Colonial-era door returns to Queens – QNS.com

Colonial-era door returns to Queens

Courtesy of the New York Daily News

Made centuries ago of sturdy pine wood, it stands almost 8 feet tall and is covered with gray-green paint that has started to flake with age.
It has been branded with an arrow-shaped mark, the work of a saber wielded by a soldier high on battlefield triumph.
It is a Dutch-style door – and the rarest of links to the American Revolution in western Queens.
The door originally graced the front entrance of the Jacob Blackwell manor house, one of several Colonial-era mansions that once lined the East River in present-day Astoria.
Blackwell, a resolute rebel who fought in the Revolution, had his riverside home commandeered by the British, who carved the arrow into the door to signify its confiscation.
The door spent decades in mothballs at the Brooklyn Museum before returning to Queens last month in the care of the Greater Astoria Historical Society, which plans to use it as the centerpiece of an exhibit on the American Revolution in western Queens.
“It’s like history being resurrected and brought out of the shadows,” said Matt LaRose, a member of the historical society’s board of trustees.
The door received its telltale scar in September 1776 after Gen. George Washington’s Colonial forces were beaten by the British in the Battle of Brooklyn, according to Richard Melnick, the historical society’s president.
Following the rout, Washington courageously saved his army and abandoned New York while the victorious Redcoats swept north into western Queens, capturing straggling soldiers, raiding rebel homes and eventually settling into what would be a long and brutal occupation.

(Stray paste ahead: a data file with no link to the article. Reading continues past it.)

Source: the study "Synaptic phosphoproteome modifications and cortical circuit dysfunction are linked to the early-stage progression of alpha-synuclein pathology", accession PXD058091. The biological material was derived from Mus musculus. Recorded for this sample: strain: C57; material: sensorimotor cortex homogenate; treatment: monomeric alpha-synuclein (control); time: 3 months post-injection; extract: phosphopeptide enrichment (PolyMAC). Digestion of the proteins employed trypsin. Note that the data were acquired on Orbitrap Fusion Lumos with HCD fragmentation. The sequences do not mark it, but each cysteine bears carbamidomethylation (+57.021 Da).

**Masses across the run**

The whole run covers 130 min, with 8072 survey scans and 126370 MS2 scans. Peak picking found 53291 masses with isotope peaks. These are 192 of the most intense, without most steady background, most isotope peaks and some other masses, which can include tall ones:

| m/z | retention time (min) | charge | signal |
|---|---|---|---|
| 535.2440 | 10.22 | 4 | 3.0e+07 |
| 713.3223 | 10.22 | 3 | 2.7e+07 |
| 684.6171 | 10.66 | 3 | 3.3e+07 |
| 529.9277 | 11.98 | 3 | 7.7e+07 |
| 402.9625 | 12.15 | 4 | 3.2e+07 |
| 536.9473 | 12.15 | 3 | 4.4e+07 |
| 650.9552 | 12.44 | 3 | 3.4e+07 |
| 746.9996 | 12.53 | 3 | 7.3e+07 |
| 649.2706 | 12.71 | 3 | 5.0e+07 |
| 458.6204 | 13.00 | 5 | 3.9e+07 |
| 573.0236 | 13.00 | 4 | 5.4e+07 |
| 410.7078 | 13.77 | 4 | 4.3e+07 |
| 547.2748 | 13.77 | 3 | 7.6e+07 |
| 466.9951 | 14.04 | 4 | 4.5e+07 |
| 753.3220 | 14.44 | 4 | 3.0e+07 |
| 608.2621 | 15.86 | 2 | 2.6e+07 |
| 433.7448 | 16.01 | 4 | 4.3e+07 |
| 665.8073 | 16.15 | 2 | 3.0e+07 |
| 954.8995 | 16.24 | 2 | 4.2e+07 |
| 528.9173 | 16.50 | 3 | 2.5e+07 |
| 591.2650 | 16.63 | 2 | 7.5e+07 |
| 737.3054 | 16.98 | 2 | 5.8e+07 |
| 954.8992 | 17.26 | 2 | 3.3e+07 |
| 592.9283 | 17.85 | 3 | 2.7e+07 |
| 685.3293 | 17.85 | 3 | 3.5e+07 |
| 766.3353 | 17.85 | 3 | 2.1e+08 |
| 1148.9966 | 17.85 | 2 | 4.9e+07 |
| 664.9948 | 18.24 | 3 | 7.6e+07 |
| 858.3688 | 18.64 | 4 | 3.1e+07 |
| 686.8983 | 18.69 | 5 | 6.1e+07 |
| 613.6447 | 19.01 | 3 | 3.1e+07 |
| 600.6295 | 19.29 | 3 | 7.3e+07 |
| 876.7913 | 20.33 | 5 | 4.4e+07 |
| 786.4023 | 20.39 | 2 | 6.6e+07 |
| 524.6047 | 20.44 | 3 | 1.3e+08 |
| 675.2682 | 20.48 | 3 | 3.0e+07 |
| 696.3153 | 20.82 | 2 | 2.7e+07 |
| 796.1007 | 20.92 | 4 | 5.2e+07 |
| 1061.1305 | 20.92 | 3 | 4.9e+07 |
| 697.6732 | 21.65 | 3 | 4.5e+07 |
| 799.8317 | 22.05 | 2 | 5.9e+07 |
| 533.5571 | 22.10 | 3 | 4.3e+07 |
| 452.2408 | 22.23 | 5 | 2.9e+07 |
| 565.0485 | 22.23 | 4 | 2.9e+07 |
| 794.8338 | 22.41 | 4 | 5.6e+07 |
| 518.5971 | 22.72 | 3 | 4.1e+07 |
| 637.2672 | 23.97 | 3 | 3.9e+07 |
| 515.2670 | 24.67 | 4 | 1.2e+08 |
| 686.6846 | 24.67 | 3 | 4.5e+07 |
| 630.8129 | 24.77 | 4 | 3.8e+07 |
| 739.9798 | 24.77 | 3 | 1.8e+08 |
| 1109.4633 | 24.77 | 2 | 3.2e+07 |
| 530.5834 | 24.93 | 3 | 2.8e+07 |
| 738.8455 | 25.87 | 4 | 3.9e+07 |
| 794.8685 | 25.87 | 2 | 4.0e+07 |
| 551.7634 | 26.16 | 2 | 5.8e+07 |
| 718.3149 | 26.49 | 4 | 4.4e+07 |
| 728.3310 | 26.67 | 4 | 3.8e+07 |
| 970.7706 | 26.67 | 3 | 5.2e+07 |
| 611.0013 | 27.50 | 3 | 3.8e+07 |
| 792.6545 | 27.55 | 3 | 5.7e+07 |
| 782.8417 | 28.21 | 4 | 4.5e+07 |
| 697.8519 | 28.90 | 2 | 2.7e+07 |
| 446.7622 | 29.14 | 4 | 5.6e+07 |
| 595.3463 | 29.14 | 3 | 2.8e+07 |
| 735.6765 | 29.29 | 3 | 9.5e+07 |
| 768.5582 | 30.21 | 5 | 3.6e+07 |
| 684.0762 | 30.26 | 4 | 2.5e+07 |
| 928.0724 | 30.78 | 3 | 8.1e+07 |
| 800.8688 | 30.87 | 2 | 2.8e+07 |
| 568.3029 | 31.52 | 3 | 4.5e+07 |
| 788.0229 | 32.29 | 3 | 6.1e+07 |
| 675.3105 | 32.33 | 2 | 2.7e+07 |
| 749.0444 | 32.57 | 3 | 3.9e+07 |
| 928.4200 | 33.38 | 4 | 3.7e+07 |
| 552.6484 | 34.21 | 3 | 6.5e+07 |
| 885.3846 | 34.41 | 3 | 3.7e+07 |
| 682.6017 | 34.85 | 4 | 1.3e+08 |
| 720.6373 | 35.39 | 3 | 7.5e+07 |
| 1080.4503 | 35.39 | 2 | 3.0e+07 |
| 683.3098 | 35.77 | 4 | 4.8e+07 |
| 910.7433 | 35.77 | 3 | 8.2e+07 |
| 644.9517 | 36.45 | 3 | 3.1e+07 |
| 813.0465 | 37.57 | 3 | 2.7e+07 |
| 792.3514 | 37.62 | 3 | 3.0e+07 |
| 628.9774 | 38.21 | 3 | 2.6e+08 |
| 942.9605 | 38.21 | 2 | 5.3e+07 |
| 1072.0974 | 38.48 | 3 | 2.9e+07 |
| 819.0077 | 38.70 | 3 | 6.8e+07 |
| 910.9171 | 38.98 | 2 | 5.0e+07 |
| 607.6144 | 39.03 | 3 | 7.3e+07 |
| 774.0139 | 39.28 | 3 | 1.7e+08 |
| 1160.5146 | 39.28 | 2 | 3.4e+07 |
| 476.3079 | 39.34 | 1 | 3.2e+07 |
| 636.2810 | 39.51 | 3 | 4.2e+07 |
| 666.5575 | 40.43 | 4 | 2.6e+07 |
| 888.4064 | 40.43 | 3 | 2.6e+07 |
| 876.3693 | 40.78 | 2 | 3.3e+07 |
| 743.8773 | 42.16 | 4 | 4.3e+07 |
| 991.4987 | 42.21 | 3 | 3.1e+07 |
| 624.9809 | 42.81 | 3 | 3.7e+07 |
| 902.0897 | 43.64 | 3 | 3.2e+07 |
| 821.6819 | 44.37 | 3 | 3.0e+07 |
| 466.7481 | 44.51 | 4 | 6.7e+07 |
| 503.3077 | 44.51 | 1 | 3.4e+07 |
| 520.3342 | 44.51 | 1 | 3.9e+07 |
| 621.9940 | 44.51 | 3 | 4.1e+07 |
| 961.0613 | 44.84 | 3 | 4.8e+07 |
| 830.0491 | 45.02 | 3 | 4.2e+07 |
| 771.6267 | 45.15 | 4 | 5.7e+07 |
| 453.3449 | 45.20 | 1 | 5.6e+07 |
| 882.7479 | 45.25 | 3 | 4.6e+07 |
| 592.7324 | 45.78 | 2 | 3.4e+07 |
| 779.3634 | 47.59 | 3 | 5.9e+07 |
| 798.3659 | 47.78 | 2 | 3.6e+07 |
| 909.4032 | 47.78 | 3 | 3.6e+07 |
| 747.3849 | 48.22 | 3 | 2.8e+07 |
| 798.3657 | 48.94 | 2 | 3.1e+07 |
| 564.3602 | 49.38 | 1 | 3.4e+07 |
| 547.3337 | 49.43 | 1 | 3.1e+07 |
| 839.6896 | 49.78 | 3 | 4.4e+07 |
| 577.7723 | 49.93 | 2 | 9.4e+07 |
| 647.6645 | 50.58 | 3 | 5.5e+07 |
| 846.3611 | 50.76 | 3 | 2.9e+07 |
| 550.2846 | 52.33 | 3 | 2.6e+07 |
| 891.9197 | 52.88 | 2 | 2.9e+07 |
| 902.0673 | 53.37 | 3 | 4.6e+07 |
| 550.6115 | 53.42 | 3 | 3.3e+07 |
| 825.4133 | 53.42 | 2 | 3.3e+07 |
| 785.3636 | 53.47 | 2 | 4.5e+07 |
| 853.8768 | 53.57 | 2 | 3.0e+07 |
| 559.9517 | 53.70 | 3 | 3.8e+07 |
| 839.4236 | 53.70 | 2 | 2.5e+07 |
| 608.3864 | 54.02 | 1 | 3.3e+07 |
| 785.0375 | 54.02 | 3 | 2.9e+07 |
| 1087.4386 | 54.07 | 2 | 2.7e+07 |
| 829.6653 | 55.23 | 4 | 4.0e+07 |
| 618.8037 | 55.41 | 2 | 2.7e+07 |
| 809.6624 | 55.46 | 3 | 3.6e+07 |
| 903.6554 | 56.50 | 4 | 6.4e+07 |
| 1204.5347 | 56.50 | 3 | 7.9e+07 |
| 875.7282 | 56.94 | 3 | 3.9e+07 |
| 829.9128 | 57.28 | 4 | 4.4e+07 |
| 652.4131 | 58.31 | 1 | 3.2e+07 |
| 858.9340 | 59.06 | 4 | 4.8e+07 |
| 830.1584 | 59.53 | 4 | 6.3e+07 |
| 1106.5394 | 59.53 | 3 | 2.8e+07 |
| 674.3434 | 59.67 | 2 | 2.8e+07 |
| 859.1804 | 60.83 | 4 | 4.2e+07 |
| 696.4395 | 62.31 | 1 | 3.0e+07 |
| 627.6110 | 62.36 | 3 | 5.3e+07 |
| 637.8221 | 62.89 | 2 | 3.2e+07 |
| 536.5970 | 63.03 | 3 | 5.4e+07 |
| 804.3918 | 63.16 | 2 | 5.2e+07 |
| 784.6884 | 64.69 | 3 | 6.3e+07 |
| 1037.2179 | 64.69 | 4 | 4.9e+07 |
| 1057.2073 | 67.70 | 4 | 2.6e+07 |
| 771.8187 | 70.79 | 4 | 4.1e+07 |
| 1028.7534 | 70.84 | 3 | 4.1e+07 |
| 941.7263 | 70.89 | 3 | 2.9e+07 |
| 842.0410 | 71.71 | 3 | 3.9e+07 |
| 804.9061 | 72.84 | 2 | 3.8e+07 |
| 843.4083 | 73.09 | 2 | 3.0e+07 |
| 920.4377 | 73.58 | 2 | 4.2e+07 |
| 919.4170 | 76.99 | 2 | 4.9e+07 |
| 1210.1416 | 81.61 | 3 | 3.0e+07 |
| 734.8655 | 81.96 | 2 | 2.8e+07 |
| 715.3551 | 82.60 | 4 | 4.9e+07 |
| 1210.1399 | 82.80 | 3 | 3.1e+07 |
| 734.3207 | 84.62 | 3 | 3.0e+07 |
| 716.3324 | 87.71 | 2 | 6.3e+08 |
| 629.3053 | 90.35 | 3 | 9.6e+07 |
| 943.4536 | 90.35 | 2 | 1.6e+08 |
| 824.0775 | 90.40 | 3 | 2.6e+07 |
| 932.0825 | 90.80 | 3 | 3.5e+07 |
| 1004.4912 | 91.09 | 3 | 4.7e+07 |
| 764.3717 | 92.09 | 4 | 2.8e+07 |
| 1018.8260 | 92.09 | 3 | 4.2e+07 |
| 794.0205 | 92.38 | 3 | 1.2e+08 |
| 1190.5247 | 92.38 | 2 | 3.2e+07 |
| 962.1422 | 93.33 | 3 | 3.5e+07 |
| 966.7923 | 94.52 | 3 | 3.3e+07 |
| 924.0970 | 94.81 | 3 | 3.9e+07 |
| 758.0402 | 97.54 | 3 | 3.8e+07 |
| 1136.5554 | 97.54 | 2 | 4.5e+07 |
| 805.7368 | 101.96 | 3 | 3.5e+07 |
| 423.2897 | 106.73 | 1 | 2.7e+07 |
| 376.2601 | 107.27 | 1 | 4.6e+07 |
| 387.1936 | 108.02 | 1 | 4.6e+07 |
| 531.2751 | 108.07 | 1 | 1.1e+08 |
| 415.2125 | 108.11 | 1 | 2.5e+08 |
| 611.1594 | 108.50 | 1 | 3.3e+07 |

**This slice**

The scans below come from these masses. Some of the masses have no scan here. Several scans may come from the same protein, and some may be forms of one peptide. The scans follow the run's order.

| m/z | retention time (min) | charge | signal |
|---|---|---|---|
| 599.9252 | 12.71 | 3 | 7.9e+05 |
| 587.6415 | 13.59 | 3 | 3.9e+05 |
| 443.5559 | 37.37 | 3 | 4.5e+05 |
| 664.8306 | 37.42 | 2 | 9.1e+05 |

Blackwell, a prominent Queens resident who was a delegate to the first Continental Congress in 1774, was a colonel in the local militia and fought in the Battle of Brooklyn, which is also known as the Battle of Long Island, Melnick said.
The stone house would have been a prime target for confiscation due to its size – and its owner’s status as a traitor to the Crown. “He was a patriot, so they probably ransacked his home, looted what they could and then gave it over to the officers for billeting,” Melnick said.
The home was razed in 1901, and the property is now the site of the Ravenswood Power Plant. How the door was preserved and how it spent its days until being donated to the Brooklyn Museum in 1951, is largely unknown, Melnick said.
“Considering that the house was torn down 107 years ago, it is a minimiracle that the door has come back to us,” Melnick said, adding that the historical society’s exhibit featuring the patriotic portal is expected to open in the spring.
Beyond its arrow-shape stamp – commonly known at the time as the broad mark of confiscation – the door is symbolic of the American spirit because it includes two bull’s-eye-like windows, which Colonials melted down from bottles to avoid a British tax on glass.
“The very fact the door has that type of glass on it was almost like they were thumbing their nose at the British authorities,” said Bob Singleton, a past president of the Greater Astoria Historical Society. “For the British, it would’ve been like a pebble in their shoes.”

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